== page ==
The battlecruiser HMS Hood is one of the great warships of history. Unmatched for beauty and charisma, unequalled for size, for 20 years the she was the glory ship of the Royal Navy, flying the flag across the world in the twilight years of the British Empire. Here, in words, photos and colour artwork, is the story of her life, her work and her people, from the laying of her keel on the Clyde in 1916 to her awful destruction at the hands of the Bismarck in 1941. Among the eyecatching strengths of the book is a unique gallery of photographs, including stills from a recently discovered piece of colour footage of the ship, plus a spectacular set of computer-generated images of both the exterior and interior by the worlds leading exponent of the art - a man who worked with the film director James Cameron (of Titanic fame). A wealth of new information on Hoods structure and operation make it essential reading for the enthusiast, modeller and historian alike. Hugely successful from its first publication, this is the forth printing of the ultimate book on the ultimate ship of the pre-war era, and is now presented in a new, smaller and affordable softback format.
Visit The book page on Goodreads or HMS Hood Association website for more information
I don't read a lot of non fiction but I've been doing some family history research recently and borrowed this book from my local library to help me. We know that one of my great uncles died at sea during WWII and family lore has always been that he died on board the HMS Hood so I wanted to do a bit more research about the ship and the tragedy that unfolded on the 24th of May 1941 when it sank during a battle with the German battleship Bismarck.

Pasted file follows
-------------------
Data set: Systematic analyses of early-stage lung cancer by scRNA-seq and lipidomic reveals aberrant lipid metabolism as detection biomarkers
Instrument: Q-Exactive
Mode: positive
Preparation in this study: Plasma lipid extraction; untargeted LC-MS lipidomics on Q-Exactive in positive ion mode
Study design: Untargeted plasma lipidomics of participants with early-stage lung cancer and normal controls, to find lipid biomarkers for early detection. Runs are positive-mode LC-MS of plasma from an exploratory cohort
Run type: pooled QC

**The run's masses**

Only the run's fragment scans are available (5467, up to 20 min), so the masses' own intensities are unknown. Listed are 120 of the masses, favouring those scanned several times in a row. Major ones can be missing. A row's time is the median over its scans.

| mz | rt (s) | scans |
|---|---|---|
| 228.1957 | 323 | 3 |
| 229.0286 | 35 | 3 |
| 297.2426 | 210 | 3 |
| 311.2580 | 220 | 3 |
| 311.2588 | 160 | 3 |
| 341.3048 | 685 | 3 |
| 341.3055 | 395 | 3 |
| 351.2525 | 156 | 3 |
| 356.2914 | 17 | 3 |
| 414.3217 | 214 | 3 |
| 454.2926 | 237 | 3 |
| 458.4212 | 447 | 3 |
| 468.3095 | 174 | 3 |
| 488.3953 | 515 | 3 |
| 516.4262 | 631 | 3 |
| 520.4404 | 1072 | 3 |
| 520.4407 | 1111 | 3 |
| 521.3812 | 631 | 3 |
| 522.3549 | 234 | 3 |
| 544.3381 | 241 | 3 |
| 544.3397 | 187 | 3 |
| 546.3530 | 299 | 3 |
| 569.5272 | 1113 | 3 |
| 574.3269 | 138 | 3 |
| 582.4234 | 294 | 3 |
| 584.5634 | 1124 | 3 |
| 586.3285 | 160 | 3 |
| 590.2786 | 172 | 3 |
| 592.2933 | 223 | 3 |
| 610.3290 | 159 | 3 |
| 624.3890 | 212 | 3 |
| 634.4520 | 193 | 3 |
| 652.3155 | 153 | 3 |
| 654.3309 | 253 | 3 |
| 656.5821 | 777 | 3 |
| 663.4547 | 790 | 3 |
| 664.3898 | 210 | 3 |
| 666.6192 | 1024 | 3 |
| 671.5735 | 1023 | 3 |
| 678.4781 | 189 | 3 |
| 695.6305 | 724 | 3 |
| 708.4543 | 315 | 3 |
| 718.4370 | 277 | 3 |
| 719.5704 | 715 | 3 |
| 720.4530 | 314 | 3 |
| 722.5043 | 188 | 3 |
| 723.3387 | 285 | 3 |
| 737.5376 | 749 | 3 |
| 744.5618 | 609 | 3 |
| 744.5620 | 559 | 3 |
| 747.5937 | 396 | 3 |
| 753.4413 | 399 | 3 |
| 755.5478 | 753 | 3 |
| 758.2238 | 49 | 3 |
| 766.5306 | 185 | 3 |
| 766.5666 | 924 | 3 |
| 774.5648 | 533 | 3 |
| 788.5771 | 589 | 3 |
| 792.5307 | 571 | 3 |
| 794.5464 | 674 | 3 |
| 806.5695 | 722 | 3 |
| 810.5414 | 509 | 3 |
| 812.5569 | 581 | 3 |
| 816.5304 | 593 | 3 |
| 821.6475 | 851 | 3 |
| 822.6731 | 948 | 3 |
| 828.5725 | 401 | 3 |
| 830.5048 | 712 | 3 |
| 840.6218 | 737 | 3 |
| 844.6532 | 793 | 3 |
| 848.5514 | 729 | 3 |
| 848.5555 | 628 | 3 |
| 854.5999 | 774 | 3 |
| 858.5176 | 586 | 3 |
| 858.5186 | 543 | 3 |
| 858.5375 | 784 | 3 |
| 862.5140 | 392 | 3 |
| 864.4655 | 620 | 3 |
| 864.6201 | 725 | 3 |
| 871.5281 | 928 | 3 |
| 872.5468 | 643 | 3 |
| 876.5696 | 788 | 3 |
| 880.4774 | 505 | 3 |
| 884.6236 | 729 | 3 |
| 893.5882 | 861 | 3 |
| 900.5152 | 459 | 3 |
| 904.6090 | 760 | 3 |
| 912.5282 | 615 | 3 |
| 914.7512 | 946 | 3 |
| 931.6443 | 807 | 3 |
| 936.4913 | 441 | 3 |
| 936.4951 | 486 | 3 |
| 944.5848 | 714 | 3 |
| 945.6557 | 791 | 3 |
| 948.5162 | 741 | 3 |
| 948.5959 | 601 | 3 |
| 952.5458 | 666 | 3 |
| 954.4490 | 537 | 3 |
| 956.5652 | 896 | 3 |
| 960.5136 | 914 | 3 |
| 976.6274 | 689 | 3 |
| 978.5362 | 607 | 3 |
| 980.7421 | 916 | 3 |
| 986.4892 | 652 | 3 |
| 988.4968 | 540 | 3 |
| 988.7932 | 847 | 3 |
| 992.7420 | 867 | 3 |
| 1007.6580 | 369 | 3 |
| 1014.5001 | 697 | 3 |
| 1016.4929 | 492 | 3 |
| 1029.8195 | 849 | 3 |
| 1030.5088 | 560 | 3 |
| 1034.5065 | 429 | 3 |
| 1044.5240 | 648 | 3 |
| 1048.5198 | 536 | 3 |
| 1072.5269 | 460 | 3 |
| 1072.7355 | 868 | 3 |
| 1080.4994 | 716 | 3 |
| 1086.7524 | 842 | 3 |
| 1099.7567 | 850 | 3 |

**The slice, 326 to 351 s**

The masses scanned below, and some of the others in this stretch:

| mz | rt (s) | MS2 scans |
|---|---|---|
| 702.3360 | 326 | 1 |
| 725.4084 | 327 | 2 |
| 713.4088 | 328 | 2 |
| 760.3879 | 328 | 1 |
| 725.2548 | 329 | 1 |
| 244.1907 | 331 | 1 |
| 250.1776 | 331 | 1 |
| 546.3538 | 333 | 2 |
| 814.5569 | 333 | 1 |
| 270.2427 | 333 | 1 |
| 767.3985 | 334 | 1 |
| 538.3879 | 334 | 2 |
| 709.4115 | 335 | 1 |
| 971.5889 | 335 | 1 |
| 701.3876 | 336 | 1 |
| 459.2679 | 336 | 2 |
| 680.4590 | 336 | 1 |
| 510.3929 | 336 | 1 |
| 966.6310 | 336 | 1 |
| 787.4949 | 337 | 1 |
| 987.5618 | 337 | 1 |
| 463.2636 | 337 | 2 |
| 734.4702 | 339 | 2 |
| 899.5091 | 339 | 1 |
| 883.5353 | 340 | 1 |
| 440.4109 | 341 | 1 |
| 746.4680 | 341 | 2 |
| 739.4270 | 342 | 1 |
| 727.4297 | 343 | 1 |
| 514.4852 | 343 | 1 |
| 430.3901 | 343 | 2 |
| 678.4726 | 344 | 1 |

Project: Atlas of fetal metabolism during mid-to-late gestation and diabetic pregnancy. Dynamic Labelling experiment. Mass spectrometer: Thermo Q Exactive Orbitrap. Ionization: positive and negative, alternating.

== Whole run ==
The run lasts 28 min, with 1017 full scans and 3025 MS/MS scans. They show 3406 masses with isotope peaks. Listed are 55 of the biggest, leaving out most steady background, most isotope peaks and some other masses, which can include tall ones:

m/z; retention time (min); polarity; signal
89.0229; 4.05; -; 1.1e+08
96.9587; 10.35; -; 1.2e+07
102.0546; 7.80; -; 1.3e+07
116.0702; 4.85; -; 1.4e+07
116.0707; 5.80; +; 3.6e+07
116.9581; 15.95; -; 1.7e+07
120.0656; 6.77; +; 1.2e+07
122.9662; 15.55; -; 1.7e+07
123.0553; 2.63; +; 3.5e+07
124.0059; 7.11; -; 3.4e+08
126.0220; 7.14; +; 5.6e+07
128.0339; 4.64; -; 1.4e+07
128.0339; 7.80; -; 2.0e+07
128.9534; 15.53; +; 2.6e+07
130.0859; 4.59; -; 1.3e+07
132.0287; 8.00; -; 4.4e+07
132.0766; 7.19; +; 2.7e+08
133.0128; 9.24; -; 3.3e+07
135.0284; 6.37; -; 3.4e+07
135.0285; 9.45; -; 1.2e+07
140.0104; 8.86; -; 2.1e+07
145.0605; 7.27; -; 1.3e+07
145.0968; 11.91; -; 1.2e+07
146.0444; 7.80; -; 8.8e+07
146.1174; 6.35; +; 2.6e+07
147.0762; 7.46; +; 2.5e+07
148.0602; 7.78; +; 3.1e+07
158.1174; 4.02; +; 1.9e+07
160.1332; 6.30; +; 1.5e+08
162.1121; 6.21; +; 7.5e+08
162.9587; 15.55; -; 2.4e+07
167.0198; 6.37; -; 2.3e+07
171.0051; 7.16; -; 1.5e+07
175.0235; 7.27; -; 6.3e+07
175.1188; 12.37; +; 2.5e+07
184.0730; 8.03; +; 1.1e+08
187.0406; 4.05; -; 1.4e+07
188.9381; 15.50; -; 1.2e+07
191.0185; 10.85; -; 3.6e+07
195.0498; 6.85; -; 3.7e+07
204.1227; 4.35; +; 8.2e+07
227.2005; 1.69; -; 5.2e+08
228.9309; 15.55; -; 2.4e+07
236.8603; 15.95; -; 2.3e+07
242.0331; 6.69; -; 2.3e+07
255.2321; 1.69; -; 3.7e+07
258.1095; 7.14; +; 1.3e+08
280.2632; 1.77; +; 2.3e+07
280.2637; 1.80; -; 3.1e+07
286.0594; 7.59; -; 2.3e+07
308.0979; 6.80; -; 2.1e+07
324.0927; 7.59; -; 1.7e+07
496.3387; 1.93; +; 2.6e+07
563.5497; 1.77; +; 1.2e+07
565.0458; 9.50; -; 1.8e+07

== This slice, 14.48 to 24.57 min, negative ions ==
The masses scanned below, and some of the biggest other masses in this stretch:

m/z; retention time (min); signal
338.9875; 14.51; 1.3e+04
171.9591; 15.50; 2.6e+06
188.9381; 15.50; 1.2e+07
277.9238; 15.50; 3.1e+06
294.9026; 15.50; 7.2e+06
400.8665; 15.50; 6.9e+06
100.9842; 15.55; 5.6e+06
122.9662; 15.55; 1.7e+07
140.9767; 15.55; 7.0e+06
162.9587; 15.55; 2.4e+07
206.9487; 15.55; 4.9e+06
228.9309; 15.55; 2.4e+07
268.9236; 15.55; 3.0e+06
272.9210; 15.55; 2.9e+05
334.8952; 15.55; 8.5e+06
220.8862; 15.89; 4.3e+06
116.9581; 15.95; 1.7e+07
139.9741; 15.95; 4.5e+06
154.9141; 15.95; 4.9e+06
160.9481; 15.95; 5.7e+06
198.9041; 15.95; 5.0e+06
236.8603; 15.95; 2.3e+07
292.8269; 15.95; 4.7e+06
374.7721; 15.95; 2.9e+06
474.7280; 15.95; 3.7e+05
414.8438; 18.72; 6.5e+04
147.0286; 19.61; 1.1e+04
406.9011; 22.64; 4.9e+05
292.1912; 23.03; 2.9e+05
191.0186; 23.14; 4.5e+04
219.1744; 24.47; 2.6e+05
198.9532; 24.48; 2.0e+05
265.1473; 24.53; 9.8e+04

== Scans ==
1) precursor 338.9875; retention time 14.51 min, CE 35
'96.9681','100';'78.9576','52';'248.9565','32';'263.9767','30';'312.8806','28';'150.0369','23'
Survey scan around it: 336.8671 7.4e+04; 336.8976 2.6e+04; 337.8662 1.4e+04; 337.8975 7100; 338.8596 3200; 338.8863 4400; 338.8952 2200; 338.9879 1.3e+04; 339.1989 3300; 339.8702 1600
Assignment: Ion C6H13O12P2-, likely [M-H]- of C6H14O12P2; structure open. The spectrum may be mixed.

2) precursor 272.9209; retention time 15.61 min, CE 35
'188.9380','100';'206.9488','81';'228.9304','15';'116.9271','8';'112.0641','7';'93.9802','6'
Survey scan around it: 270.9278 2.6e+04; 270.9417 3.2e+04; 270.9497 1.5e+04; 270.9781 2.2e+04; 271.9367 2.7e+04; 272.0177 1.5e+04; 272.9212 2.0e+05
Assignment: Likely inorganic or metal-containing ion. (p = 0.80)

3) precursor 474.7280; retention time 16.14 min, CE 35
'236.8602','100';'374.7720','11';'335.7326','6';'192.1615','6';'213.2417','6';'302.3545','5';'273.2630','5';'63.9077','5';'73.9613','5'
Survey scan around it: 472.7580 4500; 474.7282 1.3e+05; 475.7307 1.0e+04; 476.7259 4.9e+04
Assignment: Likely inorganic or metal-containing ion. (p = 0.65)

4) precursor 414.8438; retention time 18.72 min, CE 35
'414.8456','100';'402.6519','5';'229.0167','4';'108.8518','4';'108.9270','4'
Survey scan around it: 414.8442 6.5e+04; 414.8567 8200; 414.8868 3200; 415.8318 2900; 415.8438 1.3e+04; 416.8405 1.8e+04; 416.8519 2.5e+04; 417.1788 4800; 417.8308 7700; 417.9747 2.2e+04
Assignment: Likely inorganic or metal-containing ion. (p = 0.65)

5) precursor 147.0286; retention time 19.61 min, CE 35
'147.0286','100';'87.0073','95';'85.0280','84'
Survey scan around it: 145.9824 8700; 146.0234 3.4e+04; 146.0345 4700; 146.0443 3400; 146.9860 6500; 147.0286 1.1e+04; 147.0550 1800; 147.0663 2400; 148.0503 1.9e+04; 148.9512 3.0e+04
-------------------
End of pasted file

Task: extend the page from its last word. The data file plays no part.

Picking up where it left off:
As it turns out we've managed to find evidence that although my great uncle served on the ship he was no longer on board when it sank, we're still trying to track down where he was transferred to and what ship he actually died on but it definitely wasn't the Hood. Apparently it's quite common for families to incorrectly believe relatives died on the Hood, probably because it was one of the most memorable ships at the time.
I'll admit that there are parts of the book that I skim read, some of it was a bit too technical for me since I have very little interest in actual ship building but this was still really interesting to flick though. It had a lot of information about the design, how the ship was built, the layout, life on board, ship pets, refits and previous accidents and how it was the pride of the British Navy. There are loads of pictures from throughout its career from when it's design began in 1916 right through to when it sank in 1941 including some large foldout illustrations.
1,415 men died when the Hood sank and there only 3 survivors rescued making it one of the worst tragedies in Naval history. Honestly I find it quite hard to wrap my head around that almost total loss of life.
If you're interested in finding out more you might want to check out the HMS Hood Association website where they have a full honour roll listing all the men who died on the ship along with lists of past crew members and loads of other information about the ship itself and the people who served on her including biographies for many crew members and details about the wreckage.
Source: Borrowed from the library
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